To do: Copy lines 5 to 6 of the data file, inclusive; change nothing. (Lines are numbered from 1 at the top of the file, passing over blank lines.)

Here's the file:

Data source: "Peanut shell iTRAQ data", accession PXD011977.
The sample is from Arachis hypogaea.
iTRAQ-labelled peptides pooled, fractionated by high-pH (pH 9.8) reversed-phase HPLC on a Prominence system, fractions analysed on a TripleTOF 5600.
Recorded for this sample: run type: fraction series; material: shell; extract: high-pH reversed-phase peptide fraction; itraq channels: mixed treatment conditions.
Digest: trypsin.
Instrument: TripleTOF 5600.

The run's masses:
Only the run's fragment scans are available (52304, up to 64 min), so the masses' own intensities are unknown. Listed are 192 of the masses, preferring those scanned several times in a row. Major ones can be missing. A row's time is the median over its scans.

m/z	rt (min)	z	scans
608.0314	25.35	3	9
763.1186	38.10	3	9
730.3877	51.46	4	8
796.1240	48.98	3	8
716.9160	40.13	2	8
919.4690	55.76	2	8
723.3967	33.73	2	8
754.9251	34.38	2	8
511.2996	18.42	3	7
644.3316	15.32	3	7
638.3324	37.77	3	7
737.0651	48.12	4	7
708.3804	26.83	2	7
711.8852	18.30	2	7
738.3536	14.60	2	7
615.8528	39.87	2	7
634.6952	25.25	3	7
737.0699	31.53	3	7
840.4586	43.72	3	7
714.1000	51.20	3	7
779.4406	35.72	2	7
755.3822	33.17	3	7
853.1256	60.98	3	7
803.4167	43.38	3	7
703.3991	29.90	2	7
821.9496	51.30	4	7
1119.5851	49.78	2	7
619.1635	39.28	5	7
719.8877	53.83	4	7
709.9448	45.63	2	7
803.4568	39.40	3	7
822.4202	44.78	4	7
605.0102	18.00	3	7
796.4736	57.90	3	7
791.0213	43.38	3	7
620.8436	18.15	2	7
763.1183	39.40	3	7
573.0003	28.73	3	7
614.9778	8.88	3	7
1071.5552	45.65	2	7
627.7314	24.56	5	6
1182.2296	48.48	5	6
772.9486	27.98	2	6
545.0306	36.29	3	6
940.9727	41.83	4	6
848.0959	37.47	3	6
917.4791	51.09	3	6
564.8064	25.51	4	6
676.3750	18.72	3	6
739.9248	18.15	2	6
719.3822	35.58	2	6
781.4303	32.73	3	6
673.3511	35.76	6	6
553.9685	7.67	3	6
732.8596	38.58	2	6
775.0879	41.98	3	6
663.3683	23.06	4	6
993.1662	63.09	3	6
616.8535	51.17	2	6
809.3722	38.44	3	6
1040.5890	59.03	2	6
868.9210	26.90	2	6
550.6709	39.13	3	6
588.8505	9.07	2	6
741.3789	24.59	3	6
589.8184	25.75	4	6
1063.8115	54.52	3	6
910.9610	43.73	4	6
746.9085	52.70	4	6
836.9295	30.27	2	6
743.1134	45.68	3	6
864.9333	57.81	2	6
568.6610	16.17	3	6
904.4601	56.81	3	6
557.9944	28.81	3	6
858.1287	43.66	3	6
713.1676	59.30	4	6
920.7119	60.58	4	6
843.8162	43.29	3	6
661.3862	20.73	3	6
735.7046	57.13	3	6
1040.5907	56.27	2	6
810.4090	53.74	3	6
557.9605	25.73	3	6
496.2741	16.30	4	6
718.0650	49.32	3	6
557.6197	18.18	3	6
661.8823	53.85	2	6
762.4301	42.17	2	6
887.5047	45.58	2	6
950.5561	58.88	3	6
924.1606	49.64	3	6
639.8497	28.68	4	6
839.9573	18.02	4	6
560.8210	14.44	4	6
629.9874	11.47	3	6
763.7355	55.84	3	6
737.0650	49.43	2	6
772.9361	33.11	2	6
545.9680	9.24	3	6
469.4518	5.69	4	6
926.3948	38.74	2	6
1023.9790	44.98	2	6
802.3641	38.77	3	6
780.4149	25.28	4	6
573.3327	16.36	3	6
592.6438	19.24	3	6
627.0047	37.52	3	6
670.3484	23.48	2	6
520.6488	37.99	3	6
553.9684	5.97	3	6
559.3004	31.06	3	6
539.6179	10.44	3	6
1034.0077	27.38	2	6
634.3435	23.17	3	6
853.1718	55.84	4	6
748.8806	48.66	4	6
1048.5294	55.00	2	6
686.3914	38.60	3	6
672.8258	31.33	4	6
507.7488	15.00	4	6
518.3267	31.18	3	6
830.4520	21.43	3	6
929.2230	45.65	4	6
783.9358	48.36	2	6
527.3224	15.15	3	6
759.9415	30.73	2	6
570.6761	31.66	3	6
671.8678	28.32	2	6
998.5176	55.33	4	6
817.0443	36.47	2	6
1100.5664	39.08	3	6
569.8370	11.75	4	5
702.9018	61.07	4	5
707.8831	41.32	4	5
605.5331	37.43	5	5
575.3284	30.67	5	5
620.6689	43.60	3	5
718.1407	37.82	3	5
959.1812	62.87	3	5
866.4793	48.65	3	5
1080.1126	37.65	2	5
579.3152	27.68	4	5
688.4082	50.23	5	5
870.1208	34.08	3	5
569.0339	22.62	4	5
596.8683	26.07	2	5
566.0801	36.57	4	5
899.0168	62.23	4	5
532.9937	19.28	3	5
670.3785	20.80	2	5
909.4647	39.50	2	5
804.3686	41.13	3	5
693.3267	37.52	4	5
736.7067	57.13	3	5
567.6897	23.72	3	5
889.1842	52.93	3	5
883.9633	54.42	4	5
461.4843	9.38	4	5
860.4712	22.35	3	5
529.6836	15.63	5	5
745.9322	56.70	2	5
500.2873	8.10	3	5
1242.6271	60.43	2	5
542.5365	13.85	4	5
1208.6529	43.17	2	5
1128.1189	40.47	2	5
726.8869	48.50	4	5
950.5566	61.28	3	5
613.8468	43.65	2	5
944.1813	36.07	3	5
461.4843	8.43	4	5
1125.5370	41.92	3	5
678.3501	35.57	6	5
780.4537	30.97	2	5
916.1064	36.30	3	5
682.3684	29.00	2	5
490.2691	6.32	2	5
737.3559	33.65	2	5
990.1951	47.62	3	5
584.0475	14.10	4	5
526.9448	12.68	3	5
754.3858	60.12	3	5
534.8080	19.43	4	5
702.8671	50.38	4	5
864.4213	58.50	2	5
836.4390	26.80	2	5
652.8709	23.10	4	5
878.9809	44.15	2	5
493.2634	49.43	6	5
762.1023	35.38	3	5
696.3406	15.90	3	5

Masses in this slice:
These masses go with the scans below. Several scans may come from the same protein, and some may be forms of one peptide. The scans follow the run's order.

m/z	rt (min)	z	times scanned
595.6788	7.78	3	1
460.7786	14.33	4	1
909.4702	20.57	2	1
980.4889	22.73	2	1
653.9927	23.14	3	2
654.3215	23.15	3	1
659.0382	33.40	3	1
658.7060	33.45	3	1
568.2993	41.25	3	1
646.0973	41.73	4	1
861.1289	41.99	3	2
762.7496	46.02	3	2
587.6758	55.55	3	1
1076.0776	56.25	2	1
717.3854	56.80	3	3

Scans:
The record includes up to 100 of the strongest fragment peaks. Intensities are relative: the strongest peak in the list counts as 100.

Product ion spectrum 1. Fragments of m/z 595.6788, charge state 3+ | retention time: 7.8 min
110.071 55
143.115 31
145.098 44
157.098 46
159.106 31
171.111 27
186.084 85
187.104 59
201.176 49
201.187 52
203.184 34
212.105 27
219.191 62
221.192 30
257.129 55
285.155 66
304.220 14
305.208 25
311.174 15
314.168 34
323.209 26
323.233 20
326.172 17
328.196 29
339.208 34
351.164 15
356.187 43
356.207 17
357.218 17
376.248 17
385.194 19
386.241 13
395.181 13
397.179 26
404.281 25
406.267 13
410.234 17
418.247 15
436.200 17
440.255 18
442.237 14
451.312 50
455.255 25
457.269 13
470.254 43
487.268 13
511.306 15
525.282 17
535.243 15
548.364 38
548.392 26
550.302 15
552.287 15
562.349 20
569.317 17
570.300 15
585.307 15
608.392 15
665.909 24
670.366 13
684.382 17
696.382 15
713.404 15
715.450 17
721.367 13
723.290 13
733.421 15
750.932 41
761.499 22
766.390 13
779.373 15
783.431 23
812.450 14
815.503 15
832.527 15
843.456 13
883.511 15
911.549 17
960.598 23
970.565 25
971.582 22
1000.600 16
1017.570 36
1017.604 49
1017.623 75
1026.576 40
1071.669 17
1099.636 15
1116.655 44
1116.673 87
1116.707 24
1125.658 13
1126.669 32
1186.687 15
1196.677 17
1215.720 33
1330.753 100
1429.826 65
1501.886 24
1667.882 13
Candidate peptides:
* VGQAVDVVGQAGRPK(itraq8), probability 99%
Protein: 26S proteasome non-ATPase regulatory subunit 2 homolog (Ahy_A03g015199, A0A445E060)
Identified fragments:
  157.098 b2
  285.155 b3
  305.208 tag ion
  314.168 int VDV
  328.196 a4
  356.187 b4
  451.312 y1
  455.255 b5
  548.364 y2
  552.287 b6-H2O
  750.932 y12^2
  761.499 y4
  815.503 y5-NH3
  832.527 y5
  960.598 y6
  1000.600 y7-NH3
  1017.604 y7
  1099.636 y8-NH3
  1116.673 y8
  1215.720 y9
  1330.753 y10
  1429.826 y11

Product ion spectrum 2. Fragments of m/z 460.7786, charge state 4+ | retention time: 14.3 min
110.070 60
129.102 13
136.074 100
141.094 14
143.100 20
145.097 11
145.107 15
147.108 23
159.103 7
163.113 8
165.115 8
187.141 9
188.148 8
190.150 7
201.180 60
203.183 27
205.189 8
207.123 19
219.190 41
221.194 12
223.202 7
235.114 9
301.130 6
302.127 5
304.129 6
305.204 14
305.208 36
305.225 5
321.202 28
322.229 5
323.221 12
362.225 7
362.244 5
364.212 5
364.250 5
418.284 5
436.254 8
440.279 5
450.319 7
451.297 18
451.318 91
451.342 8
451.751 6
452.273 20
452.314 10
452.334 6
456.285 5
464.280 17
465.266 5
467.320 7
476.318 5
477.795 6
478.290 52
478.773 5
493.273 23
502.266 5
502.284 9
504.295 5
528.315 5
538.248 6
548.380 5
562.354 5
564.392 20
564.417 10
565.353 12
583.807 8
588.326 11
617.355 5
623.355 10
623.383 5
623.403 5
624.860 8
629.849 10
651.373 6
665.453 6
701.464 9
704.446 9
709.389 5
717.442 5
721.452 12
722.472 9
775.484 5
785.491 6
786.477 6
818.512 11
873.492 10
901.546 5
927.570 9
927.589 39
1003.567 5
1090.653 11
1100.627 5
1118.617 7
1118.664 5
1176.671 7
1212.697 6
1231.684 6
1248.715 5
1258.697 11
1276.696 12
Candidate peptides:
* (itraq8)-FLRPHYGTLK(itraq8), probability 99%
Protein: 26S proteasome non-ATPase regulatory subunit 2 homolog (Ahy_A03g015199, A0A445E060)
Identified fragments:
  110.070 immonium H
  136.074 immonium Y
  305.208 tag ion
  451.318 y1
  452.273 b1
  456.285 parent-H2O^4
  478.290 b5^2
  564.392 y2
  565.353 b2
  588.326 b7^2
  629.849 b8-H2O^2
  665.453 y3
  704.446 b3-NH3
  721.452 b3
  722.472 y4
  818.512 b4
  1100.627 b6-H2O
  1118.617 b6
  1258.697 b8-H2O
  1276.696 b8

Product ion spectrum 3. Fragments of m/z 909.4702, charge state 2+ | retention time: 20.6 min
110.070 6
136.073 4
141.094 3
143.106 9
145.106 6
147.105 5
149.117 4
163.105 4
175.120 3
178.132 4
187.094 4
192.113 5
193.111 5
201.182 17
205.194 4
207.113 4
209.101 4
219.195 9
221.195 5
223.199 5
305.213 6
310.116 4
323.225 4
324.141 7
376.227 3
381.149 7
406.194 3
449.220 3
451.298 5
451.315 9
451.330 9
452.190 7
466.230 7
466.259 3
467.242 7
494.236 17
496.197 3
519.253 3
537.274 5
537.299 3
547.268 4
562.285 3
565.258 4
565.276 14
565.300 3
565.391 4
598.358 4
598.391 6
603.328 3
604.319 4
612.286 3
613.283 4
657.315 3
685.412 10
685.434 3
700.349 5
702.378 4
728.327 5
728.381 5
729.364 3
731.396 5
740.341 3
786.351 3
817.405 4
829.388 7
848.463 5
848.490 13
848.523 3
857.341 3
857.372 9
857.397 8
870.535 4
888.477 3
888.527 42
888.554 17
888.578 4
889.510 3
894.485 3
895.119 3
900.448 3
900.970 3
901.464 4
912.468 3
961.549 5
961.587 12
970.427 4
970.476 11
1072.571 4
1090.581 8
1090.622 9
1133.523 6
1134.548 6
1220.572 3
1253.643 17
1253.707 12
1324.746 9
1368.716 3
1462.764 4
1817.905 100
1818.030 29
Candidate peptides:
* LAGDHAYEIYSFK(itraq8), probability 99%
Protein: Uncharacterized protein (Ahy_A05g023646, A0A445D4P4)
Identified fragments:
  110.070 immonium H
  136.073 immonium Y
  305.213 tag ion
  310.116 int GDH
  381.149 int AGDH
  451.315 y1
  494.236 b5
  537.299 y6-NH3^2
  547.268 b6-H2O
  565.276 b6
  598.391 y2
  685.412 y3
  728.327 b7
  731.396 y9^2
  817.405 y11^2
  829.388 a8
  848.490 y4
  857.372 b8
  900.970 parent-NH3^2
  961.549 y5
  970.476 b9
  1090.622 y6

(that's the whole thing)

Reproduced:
Digest: trypsin.
Instrument: TripleTOF 5600.